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Remembering the Man Who Twice Refused to Be VP With Ironic and Disastrous Consequences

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This week, the conversation of Vice Presidential running mates has come front and center for both presumptive nominees just days ahead of the party conventions. In this corner, the Democrats are floating a long list of potential Veep choices to join former Secretary of State Hillary Clinton on stage in Philadelphia: people like New Jersey Senator Cory Booker, Labor Secretary Tom Perez, and even populist leftist hero Elizabeth Warren are all being mentioned. On the right side of the aisle, Donald Trump is reportedly considering candidates like Indiana Governor Mike Pence, and more vociferously, former House Speaker Newt Gingrich.

But is the role of Vice President really all it’s cracked up to be? Many people in American history would tell you no. According to the opinion of many, it’s a thankless job with little to no substantive responsibility, the ultimate second fiddle whose primary concern is whether or not your boss’s heart is ticking today.

School children in the United States are taught the legions of great heroes who assumed the iconic role of the Presidency; VPs get considerably less attention. And buried in the annals of Americana stands the 19th century politician from New England who serves as a cautionary tale of ego and the denial of the Veep position: Daniel Webster.

Webster is hardly the stuff of American political legend. Outside of the small, for-profit school in Nashua, NH that bears his name (Go Eagles), the heights of Webster’s achievements were capped at Secretary of State.

Nothing to scoff at certainly; but considering his ambitions — and two disastrous choices — Webster’s career fell far short of potential.

In 1839, Webster was one of a handful of candidates seeking the Whig Party nomination for President. He was, according to the Chicago Tribune in 1997, a, “…moody and cruel man, one who drank to excess and one whom persistent rumors labeled a libertine.” Webster was an accomplished statesman, no doubt about it; while he was often remembered as a tremendously skilled orator, his cantankerous personality left much to be desired. Back before giving your political rivals nicknames was the fashionable thing to do to win primaries, his monikers included “Black Dan,” “Prince of Traitors,” and “Whore.”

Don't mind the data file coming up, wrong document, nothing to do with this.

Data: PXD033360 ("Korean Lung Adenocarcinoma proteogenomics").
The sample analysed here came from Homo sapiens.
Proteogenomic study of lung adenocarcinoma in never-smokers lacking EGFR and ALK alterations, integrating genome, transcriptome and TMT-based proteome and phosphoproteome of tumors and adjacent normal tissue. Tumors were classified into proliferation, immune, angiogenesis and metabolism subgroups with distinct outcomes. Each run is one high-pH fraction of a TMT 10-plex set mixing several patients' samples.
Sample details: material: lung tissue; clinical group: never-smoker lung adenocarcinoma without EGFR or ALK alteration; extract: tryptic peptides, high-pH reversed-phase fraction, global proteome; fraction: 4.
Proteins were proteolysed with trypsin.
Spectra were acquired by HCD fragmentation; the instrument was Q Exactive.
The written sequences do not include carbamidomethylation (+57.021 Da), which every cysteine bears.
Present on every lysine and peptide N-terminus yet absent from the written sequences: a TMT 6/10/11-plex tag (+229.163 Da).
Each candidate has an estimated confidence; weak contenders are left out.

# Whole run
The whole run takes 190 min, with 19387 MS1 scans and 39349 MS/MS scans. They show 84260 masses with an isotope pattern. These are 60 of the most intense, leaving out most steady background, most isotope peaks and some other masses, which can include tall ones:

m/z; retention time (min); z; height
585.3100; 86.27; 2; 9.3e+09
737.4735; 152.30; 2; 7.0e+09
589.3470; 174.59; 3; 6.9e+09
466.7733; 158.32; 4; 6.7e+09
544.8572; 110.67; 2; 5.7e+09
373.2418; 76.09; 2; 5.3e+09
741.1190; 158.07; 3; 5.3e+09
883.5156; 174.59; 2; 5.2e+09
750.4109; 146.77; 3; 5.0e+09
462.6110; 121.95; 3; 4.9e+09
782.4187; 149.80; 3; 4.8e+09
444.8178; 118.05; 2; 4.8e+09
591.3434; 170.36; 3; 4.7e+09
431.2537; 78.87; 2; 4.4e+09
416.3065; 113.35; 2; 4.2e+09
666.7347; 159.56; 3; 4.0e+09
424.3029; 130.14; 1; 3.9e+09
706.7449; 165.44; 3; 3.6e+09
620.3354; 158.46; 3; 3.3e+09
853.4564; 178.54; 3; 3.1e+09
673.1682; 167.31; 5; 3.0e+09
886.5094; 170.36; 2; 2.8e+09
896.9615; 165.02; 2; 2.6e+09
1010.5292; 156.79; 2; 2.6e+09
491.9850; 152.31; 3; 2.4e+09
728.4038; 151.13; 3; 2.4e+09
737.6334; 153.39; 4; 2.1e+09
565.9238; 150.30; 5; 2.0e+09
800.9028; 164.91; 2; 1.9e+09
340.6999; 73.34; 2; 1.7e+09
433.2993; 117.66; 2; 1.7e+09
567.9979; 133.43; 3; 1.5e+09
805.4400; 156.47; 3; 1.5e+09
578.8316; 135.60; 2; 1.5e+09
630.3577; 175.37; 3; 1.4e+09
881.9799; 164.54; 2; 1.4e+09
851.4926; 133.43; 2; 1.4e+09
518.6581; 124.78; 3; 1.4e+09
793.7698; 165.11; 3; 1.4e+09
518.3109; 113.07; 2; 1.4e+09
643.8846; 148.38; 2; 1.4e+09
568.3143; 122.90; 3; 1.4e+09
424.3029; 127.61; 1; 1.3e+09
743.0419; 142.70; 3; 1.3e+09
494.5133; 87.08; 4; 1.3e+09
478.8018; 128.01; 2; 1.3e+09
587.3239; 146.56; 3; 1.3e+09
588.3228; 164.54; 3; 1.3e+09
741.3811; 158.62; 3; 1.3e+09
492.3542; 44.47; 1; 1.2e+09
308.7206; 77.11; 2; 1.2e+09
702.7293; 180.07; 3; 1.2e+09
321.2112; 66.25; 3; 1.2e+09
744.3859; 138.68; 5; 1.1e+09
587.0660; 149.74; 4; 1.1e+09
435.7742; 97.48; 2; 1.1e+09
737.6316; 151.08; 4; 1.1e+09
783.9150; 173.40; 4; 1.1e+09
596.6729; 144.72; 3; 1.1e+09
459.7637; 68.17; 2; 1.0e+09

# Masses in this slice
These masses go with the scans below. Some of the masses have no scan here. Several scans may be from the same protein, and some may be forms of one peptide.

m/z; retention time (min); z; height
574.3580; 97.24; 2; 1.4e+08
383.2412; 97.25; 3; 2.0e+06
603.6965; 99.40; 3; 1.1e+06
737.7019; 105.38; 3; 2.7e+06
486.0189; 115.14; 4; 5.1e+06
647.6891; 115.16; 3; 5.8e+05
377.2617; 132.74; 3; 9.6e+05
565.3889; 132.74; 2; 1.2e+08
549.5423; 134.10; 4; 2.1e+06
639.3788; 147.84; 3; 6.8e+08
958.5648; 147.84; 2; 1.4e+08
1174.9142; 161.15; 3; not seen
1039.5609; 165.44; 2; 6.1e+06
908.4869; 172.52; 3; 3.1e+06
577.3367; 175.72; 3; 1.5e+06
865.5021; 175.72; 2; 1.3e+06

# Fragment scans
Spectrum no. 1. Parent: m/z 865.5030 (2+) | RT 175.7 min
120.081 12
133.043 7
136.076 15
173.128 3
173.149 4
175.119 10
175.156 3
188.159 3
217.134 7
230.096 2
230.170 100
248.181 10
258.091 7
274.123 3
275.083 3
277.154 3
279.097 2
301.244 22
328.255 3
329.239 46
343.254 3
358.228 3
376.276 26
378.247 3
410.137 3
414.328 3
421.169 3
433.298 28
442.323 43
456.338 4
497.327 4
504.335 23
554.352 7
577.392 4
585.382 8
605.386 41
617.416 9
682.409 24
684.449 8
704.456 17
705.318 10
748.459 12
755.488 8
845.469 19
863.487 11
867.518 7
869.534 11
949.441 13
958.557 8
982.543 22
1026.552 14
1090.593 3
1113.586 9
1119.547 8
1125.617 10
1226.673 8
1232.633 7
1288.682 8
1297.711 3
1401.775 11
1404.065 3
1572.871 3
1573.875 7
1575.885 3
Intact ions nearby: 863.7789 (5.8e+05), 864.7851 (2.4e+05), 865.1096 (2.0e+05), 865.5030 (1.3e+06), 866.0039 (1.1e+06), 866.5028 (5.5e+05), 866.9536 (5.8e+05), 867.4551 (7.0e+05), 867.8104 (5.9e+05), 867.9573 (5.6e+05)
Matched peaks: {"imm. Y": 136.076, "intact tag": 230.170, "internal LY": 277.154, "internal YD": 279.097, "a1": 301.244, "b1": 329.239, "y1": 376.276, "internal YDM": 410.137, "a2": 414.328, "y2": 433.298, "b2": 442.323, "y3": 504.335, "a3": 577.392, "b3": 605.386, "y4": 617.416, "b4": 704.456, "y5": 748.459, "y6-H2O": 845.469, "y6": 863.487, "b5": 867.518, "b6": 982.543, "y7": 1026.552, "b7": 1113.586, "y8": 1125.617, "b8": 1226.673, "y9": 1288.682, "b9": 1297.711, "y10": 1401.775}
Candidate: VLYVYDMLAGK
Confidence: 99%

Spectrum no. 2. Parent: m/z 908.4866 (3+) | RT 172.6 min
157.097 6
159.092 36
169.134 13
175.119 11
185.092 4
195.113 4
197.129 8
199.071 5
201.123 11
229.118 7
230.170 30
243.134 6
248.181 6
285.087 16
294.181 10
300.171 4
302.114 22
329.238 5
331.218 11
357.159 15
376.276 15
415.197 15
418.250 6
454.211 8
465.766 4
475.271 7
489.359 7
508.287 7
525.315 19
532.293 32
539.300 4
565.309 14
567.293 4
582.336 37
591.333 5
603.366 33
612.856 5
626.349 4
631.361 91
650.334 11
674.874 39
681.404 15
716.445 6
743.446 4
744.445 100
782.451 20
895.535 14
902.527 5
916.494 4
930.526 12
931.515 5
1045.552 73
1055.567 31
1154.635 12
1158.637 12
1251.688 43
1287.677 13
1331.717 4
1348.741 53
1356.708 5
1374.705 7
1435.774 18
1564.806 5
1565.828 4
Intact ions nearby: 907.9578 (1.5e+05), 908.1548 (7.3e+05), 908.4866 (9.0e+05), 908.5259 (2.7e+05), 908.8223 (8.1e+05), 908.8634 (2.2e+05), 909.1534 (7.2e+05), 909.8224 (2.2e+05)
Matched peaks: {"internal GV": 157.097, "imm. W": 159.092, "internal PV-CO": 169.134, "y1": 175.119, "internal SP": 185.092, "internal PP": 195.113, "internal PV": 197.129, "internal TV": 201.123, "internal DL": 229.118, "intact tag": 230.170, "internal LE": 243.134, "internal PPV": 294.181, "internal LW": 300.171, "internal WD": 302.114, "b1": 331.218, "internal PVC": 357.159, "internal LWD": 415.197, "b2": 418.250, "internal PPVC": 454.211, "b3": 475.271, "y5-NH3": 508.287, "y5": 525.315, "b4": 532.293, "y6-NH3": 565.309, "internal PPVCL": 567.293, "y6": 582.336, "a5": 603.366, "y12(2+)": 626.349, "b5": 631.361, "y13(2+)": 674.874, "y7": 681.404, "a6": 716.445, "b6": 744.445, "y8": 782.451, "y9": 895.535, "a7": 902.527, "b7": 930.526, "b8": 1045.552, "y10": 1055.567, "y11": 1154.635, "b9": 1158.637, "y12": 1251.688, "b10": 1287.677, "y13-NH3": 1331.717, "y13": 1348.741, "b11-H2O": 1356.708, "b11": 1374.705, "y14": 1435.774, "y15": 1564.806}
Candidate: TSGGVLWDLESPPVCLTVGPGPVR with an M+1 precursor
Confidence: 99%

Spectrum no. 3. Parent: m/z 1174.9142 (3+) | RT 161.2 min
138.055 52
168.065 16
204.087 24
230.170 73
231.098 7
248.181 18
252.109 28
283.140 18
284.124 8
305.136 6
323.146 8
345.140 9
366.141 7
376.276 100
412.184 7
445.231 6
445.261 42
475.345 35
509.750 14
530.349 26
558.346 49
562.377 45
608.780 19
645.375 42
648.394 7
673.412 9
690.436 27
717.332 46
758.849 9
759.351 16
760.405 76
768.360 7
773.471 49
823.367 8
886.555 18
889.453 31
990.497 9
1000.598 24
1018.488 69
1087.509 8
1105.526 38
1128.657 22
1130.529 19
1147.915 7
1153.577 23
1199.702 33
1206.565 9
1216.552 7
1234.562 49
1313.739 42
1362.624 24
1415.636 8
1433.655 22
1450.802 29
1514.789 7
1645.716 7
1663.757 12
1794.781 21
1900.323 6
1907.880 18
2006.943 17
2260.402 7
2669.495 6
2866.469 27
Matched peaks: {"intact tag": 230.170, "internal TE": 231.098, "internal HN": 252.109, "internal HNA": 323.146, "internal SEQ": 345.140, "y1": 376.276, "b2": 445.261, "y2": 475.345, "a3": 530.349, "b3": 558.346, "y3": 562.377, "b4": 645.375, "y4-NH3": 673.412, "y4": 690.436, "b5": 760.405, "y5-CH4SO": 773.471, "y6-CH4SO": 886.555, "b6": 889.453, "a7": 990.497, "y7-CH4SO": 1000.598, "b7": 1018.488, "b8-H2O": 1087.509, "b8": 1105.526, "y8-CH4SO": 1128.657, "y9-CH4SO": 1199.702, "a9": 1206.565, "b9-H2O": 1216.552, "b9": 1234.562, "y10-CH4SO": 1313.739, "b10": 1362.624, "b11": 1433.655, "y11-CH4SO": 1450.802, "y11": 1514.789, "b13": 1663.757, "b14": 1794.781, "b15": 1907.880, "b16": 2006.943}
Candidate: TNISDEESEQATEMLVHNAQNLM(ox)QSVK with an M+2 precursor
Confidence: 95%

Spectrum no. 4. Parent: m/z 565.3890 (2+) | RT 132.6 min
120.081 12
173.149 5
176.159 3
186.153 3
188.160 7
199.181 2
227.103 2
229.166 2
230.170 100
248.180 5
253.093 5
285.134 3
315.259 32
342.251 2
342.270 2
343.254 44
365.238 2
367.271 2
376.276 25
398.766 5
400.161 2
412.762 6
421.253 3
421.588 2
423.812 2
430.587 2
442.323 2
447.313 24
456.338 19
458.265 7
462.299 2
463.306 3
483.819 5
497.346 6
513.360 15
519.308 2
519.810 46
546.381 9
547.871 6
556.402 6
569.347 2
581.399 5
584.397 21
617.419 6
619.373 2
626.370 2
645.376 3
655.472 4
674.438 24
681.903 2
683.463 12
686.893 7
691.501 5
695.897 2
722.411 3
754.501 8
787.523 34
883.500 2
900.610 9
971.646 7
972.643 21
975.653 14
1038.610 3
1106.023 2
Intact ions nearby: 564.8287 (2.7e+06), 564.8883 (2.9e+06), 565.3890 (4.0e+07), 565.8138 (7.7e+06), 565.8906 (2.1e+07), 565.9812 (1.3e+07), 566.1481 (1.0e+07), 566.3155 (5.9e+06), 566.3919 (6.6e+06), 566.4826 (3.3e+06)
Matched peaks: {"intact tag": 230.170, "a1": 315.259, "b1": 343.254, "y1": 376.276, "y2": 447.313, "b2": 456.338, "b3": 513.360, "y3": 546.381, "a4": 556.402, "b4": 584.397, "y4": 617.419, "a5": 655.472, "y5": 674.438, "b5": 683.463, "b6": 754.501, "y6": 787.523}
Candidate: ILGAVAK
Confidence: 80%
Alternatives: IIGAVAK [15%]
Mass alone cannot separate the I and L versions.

Webster would lose the nomination in 1839 to William Henry Harrison of Ohio, the Whig Party favorite; before the general election against President Martin Van Buren, Harrison formally asked Webster to be his running mate.

Webster’s response is the stuff of American lore and fascination:

“I do not propose to be buried until I am dead.”

He rejected Harrison’s offer, seeing the role of the Vice President as simply beneath the decorated achievements of a statesman like himself. After winning the election of 1840, Harrison famously gave the longest inaugural address in American history on a frigid day: 8,445 words, read over 1 hour and 45 minutes (ironically edited by Webster himself) — before contracting pneumonia and dying just 32 days later.

John Tyler became the next President by default, with Webster looking in from the outside.

It’s far too horrible a Shakespearean tragedy to wish upon anyone; Webster’s ego and sense of self dominated his decision to not pursue the Vice Presidential role, the same position about which John Adams once decried, “I am Vice President. In this I am nothing.”

Here’s where it goes from fall-from-grace to full-on American catastrophe.

After a term in the Senate, Webster sought the Presidency again through the Whig Party in 1848. But he was easily defeated by Zachary Taylor, the hero of the War of 1812 and the Mexican-American War whose battlefield bravery had earned him comparisons to George Washington. Webster didn’t stand a chance, however his experience and skills made his a valuable asset to Taylor.

Webster was once again asked to join the Whig Party ticket as a Vice President, this time to Taylor. Again, as legend has it, Webster refused.

Taylor won that election. However, as those of you with total recall from civics classes will remember, Taylor died in office after about a year-and-a-half later from a stomach condition. Millard Fillmore became President.

Daniel Webster — again — did not.

The role of the Vice President may not be a sexy one; centuries of American politicians have decried the position as inoperative, a fruitless figurehead. Thomas Marshall, the Veep under President Woodrow Wilson, once remarked the role was, “…a man in a cataleptic fit; he cannot speak; he cannot move; he suffers no pain; he is perfectly conscious of all that goes on, but has no part in it.”

But someone from each party will soon get the nod here in 2016 to hopefully join the ranks of those who have served in this “cataleptic” role of Senate President. And both of those people — whoever they are — will square off on October 4, 2016, in Farmville, Virginia for the VP Debate, each person perhaps contemplating in the back of his or her head what so, so many before them have wondered:

Do I really want this job?


J.D. Durkin (@jiveDurkey) is an editorial producer and columnist at Mediaite.
[image via Wikipedia Commons]

This is an opinion piece. The views expressed in this article are those of just the author.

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